The new Saab PhoeniX concept unveiled at the Geneva auto show is the first product of designer Jason Castriota's leadership at the post-GM Saab styling department. The obvious connotation of the term Phoenix is of a bird "rising from the ashes" but let me just say this is one overcooked bird. What a hot mess Castriota has made from the formerly clean and sober Swedish brand! And I'm not the only one to question Jason's egotrip here. The car clearly has many "trademark" Castriota touches that can be seen on his Bertone Mantide and other prior concepts, but where are the trademark SAAB brand hallmarks? Let's watch as former BMW design director Chris Bangle asks Castriota that very same question!
So Castriota claims that Saab is trying to "re-capture" its Aero heritage. But isn't that what GM-owned SAAB was up to in 2006 when they made the "Aero-X" concept car? Didn't this car also have jet turbine-inspired wheels as well? And the rear end treatment has some similar elements too. Only this car was hyper-clean, very nordic, and basically sex on wheels. Castriota's bizarre C-pillar "flying buttress" appendages, on the other hand, make me so mad I want to rip them off and snap them over my knee.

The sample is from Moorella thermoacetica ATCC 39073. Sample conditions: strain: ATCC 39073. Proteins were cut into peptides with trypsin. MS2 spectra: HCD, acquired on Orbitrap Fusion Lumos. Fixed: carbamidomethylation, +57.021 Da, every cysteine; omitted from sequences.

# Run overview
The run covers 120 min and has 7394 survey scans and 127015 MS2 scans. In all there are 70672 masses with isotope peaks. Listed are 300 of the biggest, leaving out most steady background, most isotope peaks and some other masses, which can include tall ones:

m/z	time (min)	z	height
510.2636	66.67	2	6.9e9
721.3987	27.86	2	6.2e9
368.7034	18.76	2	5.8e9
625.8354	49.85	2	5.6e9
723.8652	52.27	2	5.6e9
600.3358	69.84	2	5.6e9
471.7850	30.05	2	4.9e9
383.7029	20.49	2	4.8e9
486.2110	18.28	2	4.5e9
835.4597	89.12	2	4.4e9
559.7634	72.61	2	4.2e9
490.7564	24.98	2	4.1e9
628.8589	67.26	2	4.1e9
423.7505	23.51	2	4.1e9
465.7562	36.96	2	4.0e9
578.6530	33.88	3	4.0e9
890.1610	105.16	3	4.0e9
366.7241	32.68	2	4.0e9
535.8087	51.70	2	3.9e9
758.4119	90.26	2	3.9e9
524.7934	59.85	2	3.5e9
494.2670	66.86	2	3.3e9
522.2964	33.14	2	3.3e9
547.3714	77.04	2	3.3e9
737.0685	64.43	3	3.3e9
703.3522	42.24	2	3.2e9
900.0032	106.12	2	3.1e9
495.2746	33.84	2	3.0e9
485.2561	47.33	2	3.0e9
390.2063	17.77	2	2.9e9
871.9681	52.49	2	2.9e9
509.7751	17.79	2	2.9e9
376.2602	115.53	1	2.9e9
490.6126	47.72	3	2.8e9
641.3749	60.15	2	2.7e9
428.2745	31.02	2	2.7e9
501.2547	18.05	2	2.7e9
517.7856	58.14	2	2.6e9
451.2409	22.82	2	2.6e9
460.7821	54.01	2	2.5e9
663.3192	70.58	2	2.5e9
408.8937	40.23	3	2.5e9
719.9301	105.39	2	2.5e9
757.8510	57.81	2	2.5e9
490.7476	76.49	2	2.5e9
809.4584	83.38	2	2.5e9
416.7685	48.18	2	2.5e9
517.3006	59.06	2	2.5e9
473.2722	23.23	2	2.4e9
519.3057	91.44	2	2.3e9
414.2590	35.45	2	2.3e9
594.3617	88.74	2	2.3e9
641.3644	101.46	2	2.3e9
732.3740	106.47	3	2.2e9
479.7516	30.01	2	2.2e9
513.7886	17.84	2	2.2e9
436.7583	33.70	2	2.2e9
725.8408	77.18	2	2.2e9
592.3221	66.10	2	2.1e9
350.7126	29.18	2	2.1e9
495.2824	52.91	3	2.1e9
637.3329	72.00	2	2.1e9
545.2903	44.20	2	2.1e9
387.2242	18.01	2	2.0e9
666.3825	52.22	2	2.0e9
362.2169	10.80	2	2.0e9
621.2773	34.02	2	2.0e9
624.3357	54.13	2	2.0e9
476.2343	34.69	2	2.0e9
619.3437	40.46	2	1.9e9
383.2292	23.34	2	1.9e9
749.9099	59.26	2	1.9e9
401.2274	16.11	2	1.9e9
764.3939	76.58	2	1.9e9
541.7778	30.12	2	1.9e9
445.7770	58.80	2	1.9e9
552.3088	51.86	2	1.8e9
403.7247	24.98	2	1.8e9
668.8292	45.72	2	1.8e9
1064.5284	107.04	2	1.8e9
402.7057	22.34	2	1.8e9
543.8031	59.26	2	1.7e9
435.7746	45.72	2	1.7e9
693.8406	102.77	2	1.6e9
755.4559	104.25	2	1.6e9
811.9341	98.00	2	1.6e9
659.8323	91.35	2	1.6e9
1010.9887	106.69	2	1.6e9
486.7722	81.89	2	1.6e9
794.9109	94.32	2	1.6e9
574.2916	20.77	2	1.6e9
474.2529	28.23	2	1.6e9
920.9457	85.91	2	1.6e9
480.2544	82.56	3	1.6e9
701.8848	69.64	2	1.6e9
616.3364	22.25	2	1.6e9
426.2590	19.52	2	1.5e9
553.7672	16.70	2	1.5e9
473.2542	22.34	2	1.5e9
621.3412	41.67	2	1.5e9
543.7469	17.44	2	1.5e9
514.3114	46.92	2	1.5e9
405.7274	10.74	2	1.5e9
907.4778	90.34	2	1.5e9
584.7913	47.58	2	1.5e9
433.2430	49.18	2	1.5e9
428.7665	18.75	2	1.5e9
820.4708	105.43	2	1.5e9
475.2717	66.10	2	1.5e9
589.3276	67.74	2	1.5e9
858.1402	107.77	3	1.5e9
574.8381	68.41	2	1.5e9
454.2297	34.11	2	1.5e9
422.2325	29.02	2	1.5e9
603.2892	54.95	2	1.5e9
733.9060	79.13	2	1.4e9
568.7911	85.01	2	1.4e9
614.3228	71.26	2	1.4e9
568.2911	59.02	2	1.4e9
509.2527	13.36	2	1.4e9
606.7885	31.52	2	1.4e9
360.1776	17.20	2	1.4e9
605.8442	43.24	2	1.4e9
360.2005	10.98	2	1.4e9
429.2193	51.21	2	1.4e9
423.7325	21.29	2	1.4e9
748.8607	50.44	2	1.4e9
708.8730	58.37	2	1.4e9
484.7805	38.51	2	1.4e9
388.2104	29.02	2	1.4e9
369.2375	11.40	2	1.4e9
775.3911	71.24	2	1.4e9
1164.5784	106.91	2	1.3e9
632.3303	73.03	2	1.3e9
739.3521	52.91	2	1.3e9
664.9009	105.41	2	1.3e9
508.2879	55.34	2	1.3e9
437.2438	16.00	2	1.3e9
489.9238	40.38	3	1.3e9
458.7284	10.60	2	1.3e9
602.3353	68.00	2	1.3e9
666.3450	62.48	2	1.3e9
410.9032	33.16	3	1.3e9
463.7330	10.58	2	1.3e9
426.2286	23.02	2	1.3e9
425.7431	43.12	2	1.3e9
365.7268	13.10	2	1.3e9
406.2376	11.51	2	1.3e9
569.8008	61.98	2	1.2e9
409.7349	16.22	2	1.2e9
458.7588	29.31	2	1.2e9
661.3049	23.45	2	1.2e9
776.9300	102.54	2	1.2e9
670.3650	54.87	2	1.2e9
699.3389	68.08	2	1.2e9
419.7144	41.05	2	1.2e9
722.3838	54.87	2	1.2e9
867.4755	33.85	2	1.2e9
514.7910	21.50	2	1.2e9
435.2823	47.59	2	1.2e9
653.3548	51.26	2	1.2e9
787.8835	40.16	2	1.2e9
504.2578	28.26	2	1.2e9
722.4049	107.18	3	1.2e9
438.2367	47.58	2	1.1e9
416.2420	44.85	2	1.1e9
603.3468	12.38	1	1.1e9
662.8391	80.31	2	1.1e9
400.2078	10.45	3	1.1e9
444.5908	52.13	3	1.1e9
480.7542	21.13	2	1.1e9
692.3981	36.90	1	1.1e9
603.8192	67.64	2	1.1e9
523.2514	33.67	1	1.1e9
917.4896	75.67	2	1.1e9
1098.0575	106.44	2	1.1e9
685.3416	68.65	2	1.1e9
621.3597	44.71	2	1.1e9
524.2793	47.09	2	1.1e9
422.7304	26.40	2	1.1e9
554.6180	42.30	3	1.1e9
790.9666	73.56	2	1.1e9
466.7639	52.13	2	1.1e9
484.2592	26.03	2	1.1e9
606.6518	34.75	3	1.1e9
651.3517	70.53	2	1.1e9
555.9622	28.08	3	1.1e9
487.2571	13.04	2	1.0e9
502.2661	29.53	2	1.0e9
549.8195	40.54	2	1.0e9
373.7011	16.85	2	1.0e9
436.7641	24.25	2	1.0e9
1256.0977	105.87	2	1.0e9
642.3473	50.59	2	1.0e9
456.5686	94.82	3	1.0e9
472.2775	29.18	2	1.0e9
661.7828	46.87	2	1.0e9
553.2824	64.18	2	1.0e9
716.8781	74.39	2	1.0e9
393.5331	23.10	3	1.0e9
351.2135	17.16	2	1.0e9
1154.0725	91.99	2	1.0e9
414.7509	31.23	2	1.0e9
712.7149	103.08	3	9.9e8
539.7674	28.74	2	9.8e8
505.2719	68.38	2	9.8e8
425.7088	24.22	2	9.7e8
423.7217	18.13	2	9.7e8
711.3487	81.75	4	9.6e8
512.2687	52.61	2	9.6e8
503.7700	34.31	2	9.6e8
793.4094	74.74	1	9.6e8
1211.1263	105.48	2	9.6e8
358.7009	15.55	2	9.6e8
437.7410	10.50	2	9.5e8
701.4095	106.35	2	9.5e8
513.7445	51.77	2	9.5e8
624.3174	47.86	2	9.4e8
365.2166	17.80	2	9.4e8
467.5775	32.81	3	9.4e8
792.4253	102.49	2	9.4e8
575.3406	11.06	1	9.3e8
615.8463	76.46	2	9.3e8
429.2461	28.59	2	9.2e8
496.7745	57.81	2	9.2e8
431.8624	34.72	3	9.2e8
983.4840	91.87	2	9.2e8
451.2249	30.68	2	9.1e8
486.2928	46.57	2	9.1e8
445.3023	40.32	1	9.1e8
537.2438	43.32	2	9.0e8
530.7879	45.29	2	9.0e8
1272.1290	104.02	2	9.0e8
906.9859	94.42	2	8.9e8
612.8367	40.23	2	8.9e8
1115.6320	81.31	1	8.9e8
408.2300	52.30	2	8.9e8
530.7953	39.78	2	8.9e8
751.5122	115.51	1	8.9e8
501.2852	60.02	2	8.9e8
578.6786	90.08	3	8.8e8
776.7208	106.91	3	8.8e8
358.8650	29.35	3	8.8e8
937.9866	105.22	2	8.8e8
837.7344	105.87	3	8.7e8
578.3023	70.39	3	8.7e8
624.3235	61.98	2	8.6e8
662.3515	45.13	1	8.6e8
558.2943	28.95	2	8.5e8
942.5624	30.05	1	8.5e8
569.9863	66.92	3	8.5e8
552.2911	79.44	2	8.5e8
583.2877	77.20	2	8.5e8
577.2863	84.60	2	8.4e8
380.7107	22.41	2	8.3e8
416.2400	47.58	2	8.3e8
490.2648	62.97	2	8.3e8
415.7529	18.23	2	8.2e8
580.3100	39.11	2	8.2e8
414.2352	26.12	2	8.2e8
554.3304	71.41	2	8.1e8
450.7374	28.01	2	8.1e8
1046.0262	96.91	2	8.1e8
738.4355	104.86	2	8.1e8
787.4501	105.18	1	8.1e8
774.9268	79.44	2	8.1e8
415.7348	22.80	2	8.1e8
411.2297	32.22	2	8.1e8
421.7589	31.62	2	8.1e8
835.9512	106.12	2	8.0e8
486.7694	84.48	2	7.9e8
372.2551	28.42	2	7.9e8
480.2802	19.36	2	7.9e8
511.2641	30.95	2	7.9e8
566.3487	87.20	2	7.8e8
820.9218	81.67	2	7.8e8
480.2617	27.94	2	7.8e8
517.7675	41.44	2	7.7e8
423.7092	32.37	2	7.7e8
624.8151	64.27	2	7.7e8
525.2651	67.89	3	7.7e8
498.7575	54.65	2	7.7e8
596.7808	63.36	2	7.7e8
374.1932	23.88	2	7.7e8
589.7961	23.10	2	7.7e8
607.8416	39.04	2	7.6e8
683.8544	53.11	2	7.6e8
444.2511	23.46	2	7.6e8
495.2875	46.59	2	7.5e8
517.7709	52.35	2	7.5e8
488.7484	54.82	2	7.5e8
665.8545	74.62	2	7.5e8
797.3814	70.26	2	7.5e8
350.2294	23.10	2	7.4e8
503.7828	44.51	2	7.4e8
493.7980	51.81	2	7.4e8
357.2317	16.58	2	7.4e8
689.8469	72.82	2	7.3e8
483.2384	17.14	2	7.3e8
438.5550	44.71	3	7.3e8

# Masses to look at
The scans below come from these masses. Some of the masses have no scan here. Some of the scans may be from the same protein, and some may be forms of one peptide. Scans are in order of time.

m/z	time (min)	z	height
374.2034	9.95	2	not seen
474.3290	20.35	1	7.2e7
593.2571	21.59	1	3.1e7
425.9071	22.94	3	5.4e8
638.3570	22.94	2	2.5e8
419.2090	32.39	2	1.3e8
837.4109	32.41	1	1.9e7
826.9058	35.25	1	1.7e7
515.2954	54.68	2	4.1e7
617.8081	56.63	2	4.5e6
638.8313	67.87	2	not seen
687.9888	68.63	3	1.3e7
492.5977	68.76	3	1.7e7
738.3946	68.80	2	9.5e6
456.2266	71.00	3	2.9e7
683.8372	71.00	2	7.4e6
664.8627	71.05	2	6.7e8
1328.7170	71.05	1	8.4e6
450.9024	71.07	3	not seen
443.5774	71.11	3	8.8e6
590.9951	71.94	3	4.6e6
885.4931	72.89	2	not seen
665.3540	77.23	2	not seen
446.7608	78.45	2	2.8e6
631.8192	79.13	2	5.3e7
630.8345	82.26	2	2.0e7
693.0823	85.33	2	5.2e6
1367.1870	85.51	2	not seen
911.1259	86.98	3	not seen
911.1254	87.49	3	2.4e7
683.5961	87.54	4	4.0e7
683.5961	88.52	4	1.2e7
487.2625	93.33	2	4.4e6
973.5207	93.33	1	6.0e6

Of course Castriota wouldn't dream of referencing one of GM's star-crossed concepts though, nor carry on with the brand continuity they carefully built into all their show cars of the last 10 years. (Let's leave the production cars out of this!) Instead, he attempts to parry Bangle's professorial assault on his cover story by claiming to reference the original UrSAAB, from way back in the old days. Well, I'll leave it to my fairminded readers. Is there anything about this PhoeniX concept that in any way resembles the car below? I can see the vestiges of a teardrop shaped greenhouse in the PhoeniX but that is about it.
I do think I have an idea where the tail light treatment on the Phoenix came from though. And although it isnt from a previous GM Saab concept, it is from another GM car we can all remember with fondness:
I think that Castriota has believed his own hype for a little too long, and now that he is actually a design director at a real automaker rather than a struggling carrozzeria, he is going to have to really buckle down and learn to put the brand story ahead of his own signature flourishes, otherwise he could be on his own once again in the not too distant future. Welcome to the big time, Jason!
PhoeniX images via Autoblog